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You had a senior moment (with which I'm becoming familiar ) with Bernard King (Albert was a star for the Maryland Terrapins - he and Gene Banks (from Philadelphia - played college ball at Duke) were the best two high school players in the country his senior year - rated higher than even Magic Johnson (I was lucky enough to see all three play in the McDonald's Capital Classic (*))); Bernard (his big brother) was half of the "Bernie and Ernie Show" at University of Tennessee, along with Ernie Grunfeld. I thought sure Albert would be better than Bernard, but it didn't pan out that way - he was a star at Maryland, and, I believe, First Team All-ACC, but he just never hit that mega-stardom I was so sure he'd achieve. (*) I distinctly remember the Program from the Capital Classic that year (though I think my brother absconded with it!) - Earvin Johnson (a 6'9" center from Lansing, MI) had a bio-sketch that I remember the beginning of word-for-word: "Great enthusiasm - cheerleader type. Says he would love to play guard one day ...."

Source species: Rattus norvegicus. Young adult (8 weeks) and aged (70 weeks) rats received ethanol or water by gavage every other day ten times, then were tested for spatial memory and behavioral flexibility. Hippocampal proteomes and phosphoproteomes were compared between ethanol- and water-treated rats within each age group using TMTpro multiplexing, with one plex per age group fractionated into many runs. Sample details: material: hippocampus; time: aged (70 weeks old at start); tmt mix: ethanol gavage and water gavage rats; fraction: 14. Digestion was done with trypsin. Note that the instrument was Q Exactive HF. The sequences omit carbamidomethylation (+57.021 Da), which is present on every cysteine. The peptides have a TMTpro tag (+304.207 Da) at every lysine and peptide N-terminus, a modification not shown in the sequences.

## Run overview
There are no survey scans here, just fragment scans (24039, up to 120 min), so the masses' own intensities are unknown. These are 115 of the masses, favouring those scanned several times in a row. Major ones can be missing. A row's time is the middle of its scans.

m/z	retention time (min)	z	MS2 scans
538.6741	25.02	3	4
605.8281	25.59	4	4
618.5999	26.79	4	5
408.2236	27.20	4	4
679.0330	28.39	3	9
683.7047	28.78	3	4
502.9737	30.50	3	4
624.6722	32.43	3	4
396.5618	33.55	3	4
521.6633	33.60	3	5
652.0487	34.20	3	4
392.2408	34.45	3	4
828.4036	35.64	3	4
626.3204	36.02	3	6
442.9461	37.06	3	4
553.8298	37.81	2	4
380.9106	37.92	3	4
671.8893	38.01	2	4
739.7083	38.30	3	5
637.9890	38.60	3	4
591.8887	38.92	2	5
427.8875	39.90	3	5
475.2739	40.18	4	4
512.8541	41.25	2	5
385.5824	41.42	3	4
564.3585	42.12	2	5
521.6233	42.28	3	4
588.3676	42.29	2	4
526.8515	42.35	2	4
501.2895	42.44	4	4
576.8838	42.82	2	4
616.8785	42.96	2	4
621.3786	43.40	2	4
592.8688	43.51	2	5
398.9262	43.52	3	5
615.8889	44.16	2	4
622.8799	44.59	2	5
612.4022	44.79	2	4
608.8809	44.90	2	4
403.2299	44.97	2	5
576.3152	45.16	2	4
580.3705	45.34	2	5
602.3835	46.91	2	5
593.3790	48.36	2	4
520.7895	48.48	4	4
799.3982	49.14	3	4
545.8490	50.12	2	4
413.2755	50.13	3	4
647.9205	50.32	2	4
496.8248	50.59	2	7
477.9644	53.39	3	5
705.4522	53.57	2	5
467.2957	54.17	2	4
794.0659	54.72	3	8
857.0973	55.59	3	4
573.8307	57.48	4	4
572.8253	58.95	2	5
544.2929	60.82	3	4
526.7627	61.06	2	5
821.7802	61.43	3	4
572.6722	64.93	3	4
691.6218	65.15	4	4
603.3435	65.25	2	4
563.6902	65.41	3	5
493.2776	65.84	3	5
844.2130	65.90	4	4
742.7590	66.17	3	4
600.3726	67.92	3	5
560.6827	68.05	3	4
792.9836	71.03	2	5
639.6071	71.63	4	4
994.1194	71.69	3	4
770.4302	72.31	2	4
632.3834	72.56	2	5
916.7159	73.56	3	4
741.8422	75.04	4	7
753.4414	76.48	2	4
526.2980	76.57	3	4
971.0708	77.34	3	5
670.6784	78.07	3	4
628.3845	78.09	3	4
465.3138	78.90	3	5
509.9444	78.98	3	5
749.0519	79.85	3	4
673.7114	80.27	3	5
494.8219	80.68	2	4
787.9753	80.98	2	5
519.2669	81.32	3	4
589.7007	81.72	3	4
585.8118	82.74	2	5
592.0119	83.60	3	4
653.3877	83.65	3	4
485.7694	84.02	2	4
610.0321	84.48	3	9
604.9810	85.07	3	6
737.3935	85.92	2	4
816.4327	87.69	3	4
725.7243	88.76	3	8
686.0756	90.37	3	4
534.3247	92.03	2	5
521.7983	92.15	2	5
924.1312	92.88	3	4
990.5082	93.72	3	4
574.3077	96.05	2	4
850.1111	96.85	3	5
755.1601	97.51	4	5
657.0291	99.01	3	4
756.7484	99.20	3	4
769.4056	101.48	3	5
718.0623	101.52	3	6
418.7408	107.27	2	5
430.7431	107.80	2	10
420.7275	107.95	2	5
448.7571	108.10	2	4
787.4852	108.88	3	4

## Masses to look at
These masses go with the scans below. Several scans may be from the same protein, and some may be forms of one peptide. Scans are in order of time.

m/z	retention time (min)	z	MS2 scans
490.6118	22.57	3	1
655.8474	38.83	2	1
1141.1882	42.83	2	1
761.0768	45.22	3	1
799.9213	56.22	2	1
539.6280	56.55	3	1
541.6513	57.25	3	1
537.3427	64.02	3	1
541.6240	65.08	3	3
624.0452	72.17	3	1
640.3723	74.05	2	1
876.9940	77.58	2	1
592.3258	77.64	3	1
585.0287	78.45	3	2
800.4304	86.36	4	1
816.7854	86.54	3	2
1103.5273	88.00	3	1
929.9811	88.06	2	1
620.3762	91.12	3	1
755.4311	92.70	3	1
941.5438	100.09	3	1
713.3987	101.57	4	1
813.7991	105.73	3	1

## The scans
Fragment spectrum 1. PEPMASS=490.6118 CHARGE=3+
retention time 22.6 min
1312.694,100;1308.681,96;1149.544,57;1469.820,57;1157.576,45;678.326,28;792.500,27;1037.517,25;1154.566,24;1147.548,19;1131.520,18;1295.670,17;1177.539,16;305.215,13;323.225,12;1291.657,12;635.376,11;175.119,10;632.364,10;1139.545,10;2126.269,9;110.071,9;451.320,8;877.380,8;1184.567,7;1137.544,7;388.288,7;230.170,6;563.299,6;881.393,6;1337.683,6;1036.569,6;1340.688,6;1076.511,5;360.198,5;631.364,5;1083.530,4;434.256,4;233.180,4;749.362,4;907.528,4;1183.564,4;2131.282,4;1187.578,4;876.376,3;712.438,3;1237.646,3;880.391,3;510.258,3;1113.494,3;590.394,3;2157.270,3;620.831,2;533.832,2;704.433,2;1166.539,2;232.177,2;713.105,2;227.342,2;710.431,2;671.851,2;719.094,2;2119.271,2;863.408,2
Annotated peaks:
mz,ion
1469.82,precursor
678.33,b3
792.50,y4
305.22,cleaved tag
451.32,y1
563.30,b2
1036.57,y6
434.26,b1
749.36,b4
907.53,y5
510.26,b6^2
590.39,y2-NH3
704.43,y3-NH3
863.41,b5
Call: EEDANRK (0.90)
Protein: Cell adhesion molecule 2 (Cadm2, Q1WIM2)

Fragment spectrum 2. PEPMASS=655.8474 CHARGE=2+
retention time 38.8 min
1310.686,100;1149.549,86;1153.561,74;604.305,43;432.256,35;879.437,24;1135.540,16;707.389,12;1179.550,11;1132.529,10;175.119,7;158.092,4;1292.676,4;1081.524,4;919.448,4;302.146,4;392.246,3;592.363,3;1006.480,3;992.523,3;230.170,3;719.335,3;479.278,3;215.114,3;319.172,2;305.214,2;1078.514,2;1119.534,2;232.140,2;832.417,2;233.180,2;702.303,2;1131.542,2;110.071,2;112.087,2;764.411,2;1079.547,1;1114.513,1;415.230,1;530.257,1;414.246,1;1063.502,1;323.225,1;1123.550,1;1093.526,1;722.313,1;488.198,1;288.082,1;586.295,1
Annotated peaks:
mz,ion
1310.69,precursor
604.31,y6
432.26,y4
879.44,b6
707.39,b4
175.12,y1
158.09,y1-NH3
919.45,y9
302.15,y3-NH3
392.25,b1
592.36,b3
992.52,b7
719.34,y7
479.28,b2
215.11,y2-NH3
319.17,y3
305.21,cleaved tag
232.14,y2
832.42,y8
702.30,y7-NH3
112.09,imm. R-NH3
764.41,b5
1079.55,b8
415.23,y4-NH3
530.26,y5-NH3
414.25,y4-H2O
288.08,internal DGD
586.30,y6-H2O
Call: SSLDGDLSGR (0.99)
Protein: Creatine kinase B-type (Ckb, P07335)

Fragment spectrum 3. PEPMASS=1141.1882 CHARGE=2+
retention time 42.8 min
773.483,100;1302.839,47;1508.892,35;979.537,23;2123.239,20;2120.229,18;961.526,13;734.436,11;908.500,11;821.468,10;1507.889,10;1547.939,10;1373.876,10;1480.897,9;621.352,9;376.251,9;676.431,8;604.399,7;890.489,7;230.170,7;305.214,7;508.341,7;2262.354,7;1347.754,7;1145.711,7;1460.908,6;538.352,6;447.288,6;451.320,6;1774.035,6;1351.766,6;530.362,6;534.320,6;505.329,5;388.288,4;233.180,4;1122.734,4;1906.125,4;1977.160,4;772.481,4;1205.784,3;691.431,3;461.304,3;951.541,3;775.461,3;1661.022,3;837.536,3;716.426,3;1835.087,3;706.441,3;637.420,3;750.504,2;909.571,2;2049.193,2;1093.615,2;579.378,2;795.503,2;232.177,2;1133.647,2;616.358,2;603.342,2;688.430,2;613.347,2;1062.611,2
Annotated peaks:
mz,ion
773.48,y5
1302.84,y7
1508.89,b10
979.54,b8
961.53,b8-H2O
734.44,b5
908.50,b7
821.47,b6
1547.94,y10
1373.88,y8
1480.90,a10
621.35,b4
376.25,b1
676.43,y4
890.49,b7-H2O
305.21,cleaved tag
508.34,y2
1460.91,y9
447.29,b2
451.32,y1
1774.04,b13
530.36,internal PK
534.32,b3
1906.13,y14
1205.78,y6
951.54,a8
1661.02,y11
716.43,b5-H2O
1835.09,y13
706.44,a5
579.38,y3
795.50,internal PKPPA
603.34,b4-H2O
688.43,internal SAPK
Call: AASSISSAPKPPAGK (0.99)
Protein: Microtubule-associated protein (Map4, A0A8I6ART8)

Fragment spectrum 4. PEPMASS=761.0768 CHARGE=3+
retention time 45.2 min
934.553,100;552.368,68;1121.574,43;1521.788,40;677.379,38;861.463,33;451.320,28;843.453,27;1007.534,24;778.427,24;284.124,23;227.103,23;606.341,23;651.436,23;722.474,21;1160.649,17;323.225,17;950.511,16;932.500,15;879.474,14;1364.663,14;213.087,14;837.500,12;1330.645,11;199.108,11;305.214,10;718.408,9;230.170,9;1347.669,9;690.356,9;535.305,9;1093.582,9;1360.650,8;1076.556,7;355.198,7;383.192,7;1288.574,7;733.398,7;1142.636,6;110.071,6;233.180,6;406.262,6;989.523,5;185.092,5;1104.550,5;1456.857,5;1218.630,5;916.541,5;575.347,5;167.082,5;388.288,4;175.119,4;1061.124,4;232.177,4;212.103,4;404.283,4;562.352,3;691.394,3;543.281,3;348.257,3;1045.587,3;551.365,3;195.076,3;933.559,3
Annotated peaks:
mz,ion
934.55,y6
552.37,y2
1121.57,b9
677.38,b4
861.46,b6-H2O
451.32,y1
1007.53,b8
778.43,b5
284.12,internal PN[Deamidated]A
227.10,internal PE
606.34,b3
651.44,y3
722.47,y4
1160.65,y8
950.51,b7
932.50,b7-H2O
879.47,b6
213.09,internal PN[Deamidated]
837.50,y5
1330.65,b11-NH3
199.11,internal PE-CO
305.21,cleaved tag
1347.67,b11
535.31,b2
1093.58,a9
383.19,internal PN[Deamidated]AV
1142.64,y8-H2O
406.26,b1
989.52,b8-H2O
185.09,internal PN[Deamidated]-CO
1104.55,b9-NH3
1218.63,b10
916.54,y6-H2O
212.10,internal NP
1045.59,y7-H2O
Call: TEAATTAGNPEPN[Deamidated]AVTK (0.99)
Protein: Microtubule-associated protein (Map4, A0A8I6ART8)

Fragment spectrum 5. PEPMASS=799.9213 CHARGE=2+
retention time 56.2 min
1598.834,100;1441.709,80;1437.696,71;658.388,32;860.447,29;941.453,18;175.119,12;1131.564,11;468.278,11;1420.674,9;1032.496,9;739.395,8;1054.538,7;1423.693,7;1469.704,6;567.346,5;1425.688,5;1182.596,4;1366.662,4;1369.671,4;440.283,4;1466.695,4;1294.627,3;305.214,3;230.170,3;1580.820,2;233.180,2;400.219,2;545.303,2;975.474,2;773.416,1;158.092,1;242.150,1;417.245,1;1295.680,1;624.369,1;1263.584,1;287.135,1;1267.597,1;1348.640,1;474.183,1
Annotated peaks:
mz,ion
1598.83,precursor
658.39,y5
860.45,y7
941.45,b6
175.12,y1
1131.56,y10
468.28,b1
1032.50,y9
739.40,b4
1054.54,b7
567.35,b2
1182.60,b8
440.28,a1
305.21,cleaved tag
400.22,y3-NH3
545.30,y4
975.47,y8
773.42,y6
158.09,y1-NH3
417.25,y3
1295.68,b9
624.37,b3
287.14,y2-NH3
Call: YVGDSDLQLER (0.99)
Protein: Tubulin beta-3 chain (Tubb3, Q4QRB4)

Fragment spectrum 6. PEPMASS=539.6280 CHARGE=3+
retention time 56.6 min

That final sentence is very tough. 2011 to spring 2012, Pat Summitt was all there, visible, courageous, and still coaching. Now the impact of Alzheimer's has set in. In any case that 31 year record of excellence is mostly attributable to one courageous person. A very moving story. This is a fantastic post, and Pat Summitt deserves her own thread (as does Title IX). Every time I question humanity, I'm reminded of people like Pat Summitt, who I suppose can be compared to John Wooden in pure basketball terms, but Summitt had other obstacles that Wooden never had. Thank you for posting this - it makes you wonder what the Lady Vols would have been like without Summitt. And it also makes Mickey Dearstone sound like one heck of a great person. It should also be noted that in addition to her coaching, Summitt was an All-American player for the University of Tennessee - Martin, and played in several *major* international competitions including co-captaining the first-ever U.S. Women's National Team at the 1976 Olympics in Montreal, winning a silver medal As the "Summitt summit," she was a 2012 recipient of the Presidential Medal of Freedom, the highest civilian award there is. Even more impressive: look at the company she keeps in winning this medal due to her achievement in sports - the *only* other female on the list is Billie Jean King. although since the award is generally given to people who transcend sports, the number of females on the list will surely grow going forward - before 2000, only 9 medals total were given out to athletes, so this is a relatively new trend. Still, Pat Summitt is only the *second* female athlete in history to receive the Presidential Medal of Freedom.